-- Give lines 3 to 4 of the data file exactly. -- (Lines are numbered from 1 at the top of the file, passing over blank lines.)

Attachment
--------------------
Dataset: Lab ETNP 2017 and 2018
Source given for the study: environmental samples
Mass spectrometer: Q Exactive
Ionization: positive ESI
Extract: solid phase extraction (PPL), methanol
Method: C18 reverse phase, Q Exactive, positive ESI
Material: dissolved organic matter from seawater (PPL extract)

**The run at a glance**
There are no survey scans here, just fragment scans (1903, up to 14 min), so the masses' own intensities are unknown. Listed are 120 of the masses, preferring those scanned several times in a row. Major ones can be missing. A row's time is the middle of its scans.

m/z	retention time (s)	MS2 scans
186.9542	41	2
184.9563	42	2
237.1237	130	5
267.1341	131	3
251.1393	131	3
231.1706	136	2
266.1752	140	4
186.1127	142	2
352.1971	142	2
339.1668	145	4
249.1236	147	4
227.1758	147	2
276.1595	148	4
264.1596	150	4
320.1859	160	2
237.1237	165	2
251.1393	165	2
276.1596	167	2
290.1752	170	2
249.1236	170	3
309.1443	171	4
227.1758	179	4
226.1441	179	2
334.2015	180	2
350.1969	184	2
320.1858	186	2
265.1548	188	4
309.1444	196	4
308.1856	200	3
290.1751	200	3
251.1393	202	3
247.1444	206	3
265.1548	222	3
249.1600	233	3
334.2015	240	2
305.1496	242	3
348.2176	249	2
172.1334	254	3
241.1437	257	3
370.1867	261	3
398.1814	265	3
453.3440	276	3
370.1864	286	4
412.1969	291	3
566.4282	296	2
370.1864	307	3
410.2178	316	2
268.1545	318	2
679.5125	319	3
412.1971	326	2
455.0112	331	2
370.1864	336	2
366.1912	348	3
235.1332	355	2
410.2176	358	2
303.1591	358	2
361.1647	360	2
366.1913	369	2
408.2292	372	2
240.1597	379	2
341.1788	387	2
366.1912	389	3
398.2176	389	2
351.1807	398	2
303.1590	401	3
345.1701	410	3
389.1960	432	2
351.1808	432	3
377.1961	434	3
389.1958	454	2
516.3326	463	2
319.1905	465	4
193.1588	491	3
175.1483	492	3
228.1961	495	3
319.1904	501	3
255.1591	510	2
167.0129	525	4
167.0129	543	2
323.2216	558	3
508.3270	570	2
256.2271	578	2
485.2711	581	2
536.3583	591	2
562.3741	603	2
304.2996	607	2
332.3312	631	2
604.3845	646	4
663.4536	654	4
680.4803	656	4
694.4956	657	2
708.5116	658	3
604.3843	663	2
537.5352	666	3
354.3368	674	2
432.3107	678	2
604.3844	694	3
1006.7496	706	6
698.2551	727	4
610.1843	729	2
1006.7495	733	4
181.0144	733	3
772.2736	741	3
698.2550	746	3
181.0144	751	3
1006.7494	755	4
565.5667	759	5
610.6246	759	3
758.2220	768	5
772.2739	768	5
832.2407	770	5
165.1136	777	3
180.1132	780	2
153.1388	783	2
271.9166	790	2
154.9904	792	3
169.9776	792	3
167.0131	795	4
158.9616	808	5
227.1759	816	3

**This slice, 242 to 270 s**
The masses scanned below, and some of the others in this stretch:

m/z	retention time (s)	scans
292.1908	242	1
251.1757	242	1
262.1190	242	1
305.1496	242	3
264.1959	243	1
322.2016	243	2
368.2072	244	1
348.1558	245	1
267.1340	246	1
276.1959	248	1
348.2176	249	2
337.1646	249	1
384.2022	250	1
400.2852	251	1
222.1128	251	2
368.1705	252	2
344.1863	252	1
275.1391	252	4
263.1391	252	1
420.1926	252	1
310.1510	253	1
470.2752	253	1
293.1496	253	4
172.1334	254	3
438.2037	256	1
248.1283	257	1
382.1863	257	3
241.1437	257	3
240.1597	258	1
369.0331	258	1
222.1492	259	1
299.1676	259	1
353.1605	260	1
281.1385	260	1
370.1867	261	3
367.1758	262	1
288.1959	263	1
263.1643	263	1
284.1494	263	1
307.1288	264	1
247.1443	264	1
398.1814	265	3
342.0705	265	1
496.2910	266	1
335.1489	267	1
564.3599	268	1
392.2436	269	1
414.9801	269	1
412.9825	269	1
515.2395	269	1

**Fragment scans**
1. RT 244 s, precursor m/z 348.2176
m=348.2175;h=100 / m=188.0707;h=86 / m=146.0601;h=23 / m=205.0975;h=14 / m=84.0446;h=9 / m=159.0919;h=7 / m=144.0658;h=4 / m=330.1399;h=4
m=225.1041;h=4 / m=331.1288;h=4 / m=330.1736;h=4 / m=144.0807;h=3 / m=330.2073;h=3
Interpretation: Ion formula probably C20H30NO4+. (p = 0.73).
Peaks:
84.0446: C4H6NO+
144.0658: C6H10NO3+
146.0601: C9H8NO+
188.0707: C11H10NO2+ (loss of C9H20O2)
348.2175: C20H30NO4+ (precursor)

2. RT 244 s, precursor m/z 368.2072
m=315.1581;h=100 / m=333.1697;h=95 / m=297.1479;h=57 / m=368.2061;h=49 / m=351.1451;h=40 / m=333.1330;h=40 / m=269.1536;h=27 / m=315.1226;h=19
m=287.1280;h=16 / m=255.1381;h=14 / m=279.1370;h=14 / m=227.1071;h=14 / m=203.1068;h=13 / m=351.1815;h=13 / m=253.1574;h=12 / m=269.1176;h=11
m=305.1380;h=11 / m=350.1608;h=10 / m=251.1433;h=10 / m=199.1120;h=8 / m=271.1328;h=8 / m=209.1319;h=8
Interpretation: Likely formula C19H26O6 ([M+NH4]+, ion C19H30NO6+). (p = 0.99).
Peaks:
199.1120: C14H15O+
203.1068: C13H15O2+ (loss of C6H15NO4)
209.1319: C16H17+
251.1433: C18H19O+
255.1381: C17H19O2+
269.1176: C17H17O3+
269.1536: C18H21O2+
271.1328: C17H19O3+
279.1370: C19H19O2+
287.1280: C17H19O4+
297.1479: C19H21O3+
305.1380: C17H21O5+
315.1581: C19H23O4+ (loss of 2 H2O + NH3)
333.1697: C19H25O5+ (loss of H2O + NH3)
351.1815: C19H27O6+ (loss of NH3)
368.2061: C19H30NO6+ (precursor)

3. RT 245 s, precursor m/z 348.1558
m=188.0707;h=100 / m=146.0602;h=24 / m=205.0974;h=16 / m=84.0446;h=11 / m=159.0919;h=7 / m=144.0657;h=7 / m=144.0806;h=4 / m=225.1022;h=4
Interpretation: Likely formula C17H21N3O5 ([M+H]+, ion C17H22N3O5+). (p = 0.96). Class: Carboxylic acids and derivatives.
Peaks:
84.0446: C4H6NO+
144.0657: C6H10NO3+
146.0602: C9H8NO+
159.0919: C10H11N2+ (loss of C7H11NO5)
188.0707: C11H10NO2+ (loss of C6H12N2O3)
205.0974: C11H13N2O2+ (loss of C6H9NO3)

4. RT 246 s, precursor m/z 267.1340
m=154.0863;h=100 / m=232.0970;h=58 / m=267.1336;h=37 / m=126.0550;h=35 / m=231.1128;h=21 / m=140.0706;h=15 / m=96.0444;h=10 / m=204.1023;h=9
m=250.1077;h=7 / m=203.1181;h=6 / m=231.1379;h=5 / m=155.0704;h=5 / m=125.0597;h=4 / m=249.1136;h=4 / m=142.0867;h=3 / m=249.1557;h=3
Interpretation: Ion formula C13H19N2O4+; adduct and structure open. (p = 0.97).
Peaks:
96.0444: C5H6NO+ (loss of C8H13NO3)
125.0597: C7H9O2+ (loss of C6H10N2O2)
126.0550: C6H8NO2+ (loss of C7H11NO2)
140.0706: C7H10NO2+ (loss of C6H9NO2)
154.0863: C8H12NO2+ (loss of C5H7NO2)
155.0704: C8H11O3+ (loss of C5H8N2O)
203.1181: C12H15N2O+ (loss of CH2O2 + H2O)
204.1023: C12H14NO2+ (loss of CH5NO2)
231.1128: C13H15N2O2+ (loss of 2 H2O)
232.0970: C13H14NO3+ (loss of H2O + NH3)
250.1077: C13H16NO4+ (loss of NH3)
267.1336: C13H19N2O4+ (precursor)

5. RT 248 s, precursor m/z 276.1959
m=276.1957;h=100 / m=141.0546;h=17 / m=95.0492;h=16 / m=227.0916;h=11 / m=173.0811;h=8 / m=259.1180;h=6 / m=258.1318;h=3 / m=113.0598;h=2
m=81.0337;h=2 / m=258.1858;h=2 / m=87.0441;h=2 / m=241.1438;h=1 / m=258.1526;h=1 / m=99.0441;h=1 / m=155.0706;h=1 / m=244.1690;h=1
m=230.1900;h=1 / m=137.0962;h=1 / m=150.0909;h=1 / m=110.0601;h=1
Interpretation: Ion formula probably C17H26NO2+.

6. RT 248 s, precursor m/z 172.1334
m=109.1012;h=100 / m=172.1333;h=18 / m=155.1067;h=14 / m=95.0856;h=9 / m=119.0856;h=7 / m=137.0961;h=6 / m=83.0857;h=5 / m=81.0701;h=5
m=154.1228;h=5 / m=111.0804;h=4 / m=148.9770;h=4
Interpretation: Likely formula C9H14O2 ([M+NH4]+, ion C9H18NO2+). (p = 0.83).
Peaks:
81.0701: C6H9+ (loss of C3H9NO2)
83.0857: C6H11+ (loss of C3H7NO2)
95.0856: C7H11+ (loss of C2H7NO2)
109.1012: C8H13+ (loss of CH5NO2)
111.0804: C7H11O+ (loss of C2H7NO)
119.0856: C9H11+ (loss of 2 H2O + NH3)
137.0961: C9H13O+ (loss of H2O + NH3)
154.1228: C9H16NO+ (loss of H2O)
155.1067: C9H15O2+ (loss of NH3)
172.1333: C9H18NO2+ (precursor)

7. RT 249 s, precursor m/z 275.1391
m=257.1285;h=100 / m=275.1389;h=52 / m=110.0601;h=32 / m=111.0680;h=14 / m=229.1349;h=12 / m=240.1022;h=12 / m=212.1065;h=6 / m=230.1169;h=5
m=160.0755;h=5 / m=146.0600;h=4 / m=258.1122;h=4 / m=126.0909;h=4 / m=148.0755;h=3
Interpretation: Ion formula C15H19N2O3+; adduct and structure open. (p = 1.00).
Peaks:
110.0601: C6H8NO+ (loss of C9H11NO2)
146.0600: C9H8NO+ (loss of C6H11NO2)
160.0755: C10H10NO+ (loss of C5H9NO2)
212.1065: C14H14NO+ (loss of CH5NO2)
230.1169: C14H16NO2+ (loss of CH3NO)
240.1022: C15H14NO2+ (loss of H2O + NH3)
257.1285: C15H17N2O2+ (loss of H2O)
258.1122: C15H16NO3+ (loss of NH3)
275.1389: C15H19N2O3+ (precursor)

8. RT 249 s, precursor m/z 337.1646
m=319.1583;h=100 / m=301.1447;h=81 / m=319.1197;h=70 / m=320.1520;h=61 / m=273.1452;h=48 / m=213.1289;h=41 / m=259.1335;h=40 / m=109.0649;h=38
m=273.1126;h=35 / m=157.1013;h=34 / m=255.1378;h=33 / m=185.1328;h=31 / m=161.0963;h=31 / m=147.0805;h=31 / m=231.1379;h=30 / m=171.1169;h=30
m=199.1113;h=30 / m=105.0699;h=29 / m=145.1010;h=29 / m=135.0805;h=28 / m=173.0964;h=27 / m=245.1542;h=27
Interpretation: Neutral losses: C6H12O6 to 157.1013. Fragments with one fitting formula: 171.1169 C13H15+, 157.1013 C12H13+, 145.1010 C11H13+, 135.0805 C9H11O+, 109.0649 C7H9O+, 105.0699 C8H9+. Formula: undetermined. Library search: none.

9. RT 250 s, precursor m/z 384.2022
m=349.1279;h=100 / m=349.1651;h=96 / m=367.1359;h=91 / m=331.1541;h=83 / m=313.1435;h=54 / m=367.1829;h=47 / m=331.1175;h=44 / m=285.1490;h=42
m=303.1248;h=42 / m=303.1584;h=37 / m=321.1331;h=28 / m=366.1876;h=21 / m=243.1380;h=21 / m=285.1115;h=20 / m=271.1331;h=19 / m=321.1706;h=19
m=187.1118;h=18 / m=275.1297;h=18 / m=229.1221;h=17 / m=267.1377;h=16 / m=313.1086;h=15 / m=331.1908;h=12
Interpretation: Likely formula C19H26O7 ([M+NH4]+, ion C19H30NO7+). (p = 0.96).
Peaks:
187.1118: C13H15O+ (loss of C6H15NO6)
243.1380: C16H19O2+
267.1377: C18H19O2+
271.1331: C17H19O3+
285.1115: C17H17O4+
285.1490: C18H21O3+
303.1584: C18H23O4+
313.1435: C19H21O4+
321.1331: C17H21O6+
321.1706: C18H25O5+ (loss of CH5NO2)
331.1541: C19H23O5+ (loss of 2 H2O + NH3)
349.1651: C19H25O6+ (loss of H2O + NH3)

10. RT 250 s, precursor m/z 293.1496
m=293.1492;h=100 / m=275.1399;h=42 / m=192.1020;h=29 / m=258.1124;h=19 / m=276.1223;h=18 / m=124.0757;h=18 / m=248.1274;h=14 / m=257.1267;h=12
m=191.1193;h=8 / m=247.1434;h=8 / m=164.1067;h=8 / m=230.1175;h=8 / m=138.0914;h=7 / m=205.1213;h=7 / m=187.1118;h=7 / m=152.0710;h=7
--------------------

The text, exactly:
Mass spectrometer: Q Exactive
Ionization: positive ESI